Bobcat Trapping Banned in California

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With a 3-2 vote, the California Fish and Game Commission opted for a complete ban on Bobcat (Lynx rufus) trapping in our state as the most sensible way to implement the Bobcat Protection Act of 2013.

(for more information on the Bobcat Protection Act)

With two new members of the Commission, the outcome of today’s meeting was anything but certain.  However, they both came to the meeting well-informed, and prepared with excellent questions. At the end of discussion, it was the new guys who made and seconded the motion to implement a state wide ban on the cruel practice.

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bobcat fortuna blogpost - 4Assemblymember Richard Bloom of Santa Monica addresses the rally. Bloom was the author of AB1213, the Bobcat Protection Act

bobcat fortuna blogpost - 6Tom O’Key, whose discovery of a Bobcat trap on his property near Joshua Tree National Park led to the ban on trapping, addresses the Commission

bobcat fortuna blogpost - 7Humboldt County Supervisor Mark Lovelace (3rd District) addresses the Commission on behalf of a complete ban.

Bird Ally X/Humboldt Wildlife Care Center staff and volunteers were part of the excellent turn out of wildlife advocates.

At BAX we feel proud and privileged to be among the many organizations that worked for this ban, sent letters, circulated petitions, and organized educational events. We are grateful for our colleagues who collaborated to make the vision of real protection of Bobcats a reality, among them Project Bobcat, Center for Biological Diversity, Project Coyote, and Environmental Protection Information Center.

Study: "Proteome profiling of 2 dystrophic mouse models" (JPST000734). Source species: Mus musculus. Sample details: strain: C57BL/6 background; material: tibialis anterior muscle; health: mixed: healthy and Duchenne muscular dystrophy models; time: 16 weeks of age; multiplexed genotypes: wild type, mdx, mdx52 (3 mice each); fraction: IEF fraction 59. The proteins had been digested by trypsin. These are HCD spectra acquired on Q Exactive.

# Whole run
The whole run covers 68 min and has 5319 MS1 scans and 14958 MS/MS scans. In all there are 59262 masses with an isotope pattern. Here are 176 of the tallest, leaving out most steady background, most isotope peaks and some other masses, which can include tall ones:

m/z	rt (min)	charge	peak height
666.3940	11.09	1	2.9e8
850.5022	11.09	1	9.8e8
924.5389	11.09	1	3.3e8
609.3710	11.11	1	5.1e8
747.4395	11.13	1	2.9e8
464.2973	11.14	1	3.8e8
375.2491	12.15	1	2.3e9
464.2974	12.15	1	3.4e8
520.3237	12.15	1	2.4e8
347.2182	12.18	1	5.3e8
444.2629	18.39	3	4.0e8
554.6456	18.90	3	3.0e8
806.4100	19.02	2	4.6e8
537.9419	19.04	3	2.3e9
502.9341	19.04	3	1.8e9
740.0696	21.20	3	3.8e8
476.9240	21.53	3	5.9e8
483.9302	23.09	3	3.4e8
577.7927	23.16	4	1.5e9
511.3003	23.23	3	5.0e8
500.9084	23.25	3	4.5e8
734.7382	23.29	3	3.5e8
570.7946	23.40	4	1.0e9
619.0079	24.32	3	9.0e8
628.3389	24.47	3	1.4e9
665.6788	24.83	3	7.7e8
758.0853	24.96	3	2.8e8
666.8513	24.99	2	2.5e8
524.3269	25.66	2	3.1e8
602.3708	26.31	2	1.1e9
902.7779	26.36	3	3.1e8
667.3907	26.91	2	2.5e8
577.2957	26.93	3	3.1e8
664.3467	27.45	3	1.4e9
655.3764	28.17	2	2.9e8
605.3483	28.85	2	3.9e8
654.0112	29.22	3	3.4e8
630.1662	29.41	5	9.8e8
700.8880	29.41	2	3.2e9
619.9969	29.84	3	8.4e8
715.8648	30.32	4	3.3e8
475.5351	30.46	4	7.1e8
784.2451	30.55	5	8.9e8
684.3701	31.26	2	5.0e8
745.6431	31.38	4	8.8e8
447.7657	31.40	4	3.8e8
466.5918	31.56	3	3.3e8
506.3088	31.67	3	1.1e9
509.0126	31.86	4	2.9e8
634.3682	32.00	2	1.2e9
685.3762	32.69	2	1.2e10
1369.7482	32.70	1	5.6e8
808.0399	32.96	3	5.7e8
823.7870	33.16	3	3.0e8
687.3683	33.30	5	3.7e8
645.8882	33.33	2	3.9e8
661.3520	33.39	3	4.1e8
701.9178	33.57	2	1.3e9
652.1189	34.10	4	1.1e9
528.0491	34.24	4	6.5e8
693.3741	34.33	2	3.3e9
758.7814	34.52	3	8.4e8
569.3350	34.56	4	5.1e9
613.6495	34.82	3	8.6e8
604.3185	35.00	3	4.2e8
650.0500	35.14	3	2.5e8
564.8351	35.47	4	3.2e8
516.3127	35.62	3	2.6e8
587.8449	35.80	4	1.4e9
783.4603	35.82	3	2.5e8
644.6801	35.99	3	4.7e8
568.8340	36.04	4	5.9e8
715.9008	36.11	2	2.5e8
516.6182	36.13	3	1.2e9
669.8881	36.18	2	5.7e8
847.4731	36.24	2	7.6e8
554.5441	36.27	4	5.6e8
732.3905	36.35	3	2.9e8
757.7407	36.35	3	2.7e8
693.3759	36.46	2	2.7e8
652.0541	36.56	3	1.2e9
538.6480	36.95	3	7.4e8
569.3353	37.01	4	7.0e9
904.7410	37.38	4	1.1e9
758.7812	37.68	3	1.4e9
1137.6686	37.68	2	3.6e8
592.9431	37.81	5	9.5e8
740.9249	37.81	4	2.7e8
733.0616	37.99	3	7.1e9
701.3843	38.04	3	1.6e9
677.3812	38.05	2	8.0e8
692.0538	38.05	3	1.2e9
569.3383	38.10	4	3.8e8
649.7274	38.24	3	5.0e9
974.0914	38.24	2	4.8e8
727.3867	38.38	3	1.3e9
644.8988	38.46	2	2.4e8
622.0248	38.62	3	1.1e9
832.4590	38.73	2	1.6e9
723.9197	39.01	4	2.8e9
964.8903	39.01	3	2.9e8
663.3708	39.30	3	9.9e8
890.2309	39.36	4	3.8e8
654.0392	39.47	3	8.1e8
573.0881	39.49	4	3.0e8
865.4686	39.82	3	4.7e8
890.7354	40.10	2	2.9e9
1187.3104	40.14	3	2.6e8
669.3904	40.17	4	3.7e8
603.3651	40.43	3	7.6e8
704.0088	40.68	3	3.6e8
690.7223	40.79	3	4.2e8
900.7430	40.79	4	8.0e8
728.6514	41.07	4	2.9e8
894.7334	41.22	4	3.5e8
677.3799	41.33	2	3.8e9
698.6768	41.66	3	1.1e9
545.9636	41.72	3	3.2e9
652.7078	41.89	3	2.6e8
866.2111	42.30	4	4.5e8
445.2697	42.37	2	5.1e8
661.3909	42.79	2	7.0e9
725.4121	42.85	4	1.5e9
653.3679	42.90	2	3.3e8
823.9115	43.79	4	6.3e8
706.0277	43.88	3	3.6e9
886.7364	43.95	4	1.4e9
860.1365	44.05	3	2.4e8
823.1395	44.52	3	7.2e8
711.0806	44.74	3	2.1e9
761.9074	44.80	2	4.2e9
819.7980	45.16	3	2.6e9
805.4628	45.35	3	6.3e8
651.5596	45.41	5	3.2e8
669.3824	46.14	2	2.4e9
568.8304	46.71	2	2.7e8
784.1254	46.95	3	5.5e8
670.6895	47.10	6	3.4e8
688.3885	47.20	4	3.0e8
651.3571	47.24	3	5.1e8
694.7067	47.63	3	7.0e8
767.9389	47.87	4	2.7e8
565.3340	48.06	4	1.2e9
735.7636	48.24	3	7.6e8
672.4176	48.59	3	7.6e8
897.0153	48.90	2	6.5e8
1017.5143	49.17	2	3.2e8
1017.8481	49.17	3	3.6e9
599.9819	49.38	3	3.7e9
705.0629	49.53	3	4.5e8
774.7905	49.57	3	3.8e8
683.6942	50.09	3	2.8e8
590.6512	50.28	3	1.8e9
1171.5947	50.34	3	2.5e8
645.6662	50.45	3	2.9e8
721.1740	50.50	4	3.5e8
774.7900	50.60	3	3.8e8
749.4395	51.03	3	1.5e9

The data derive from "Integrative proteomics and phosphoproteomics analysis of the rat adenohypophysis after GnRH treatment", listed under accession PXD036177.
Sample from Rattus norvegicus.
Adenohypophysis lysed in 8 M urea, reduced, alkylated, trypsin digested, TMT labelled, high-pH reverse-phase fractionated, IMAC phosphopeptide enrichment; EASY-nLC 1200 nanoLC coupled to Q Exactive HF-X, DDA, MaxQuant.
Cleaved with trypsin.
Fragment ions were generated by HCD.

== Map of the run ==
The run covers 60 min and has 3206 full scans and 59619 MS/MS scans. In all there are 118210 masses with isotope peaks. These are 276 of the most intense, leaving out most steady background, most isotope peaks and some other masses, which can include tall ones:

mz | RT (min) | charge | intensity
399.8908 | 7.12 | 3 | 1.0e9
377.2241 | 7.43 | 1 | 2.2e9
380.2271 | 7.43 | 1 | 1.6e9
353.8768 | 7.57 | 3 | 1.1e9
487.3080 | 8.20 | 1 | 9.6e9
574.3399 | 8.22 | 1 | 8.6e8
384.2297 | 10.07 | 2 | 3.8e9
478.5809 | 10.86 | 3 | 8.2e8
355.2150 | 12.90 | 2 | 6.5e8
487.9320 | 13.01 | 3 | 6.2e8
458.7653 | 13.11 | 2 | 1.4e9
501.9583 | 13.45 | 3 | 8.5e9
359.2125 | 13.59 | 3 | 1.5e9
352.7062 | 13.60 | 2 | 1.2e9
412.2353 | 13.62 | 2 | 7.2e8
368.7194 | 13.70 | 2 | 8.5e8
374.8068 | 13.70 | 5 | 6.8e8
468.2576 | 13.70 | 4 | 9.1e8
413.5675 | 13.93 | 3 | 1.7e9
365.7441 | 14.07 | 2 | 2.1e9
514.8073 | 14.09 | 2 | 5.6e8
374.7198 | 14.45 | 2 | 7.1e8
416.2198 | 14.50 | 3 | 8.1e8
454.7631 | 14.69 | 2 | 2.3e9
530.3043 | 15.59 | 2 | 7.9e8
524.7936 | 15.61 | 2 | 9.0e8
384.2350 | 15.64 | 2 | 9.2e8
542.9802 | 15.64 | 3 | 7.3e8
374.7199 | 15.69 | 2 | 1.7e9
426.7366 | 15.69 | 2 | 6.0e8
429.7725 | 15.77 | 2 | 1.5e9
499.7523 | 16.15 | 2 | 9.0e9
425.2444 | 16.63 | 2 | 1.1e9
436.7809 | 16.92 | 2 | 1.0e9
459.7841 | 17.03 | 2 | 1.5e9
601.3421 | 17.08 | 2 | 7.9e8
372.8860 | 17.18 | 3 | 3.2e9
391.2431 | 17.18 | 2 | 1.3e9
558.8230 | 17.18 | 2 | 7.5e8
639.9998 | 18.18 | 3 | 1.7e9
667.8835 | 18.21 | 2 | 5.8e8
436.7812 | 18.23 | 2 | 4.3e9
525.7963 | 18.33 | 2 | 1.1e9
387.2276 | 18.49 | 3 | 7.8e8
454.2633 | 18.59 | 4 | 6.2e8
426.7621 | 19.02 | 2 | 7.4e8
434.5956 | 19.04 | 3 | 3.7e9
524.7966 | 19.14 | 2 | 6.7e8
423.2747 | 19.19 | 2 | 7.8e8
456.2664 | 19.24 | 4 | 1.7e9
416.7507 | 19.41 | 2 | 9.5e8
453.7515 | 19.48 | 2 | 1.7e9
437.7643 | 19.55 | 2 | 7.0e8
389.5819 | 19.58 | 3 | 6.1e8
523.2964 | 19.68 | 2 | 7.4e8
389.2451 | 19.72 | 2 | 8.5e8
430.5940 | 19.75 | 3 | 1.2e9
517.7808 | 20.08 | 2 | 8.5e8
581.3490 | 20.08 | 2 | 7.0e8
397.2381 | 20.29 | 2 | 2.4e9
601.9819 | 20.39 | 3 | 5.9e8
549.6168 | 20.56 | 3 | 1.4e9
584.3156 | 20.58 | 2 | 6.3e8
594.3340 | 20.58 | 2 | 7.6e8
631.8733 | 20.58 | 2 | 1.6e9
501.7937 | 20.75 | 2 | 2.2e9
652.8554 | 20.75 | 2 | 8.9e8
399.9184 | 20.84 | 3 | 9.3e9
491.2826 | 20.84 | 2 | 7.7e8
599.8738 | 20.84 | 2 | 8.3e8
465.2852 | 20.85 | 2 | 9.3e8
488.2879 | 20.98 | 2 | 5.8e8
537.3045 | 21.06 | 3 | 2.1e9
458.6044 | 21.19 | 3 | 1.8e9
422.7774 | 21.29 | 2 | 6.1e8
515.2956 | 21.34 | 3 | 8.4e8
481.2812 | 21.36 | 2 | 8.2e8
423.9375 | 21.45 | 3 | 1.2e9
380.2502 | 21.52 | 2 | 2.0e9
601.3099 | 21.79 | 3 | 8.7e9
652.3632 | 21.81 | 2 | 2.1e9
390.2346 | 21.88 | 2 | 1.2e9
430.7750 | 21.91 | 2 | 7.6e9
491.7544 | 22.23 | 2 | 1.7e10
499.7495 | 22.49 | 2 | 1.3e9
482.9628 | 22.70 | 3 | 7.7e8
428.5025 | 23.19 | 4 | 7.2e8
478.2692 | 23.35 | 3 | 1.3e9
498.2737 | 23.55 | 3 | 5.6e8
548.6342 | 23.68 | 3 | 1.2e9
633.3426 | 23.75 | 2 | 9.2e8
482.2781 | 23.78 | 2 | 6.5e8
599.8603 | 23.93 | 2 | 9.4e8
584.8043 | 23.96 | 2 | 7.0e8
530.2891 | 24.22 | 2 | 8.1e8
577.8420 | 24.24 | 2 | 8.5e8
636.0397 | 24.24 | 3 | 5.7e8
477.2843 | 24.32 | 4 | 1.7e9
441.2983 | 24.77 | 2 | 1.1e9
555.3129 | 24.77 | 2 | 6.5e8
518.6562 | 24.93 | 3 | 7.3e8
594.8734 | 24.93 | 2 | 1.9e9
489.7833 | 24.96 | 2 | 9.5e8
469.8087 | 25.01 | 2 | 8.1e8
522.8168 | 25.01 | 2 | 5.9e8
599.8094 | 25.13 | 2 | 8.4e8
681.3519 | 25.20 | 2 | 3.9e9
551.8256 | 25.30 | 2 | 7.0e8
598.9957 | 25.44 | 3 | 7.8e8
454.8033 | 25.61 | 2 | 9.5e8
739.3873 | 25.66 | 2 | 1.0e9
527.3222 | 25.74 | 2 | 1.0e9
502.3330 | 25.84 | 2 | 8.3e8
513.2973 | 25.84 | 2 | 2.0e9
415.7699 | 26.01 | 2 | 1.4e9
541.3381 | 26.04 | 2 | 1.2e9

The meeting was held at the Riverwalk Lodge in Fortuna. After last year’s decision to list the Gray wolf (Canis lupus) as endangered in California at the same venue, Humboldt County is gaining a reputation as a place where our responsibilities to our wild neighbors are taken seriously.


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4 thoughts on “Bobcat Trapping Banned in California

  1. Thanks to Monte, Laura, Lucinda and ALL at BAX! For awhile there getting the ban on bobcat trapping seemed almost as elusive as the cat itself. It just wasn’t clear which way it was going to go until they finally voted. The bobcats heaved a great sigh of relief today!
    Bonnie MacRaith

  2. That hearing outcome was very gratifying, but we can’t afford to rest on our laurels.

    There was much made about the lack of current science and bobcat population and distribution. It’s more than likely that the Dept. of Fish & Wildlife will undertake a study in the very near future, and you can be assured that this issue will be back before the commission. I’d be willing to bet the farm that the next time around, supported by the new study, the commission would vote to re-instate bobcat trapping, if not statewide, then in particular areas. The members said as much. (See the video of the 4+ hour hearing on the commission’s website.)

    I remain convinced that the only long-term viable remedy is a statewide ballot initiative to ban ALL commercial trapping and hunting of ALL furbearers–not just bobcats. As noted, nearly all these furs are sold on markets in China, Russia and Europe, a totally unnecessary luxury item for the rich and ethically-challenged.

    Just sayin’ –
    Eric Mills, coordinator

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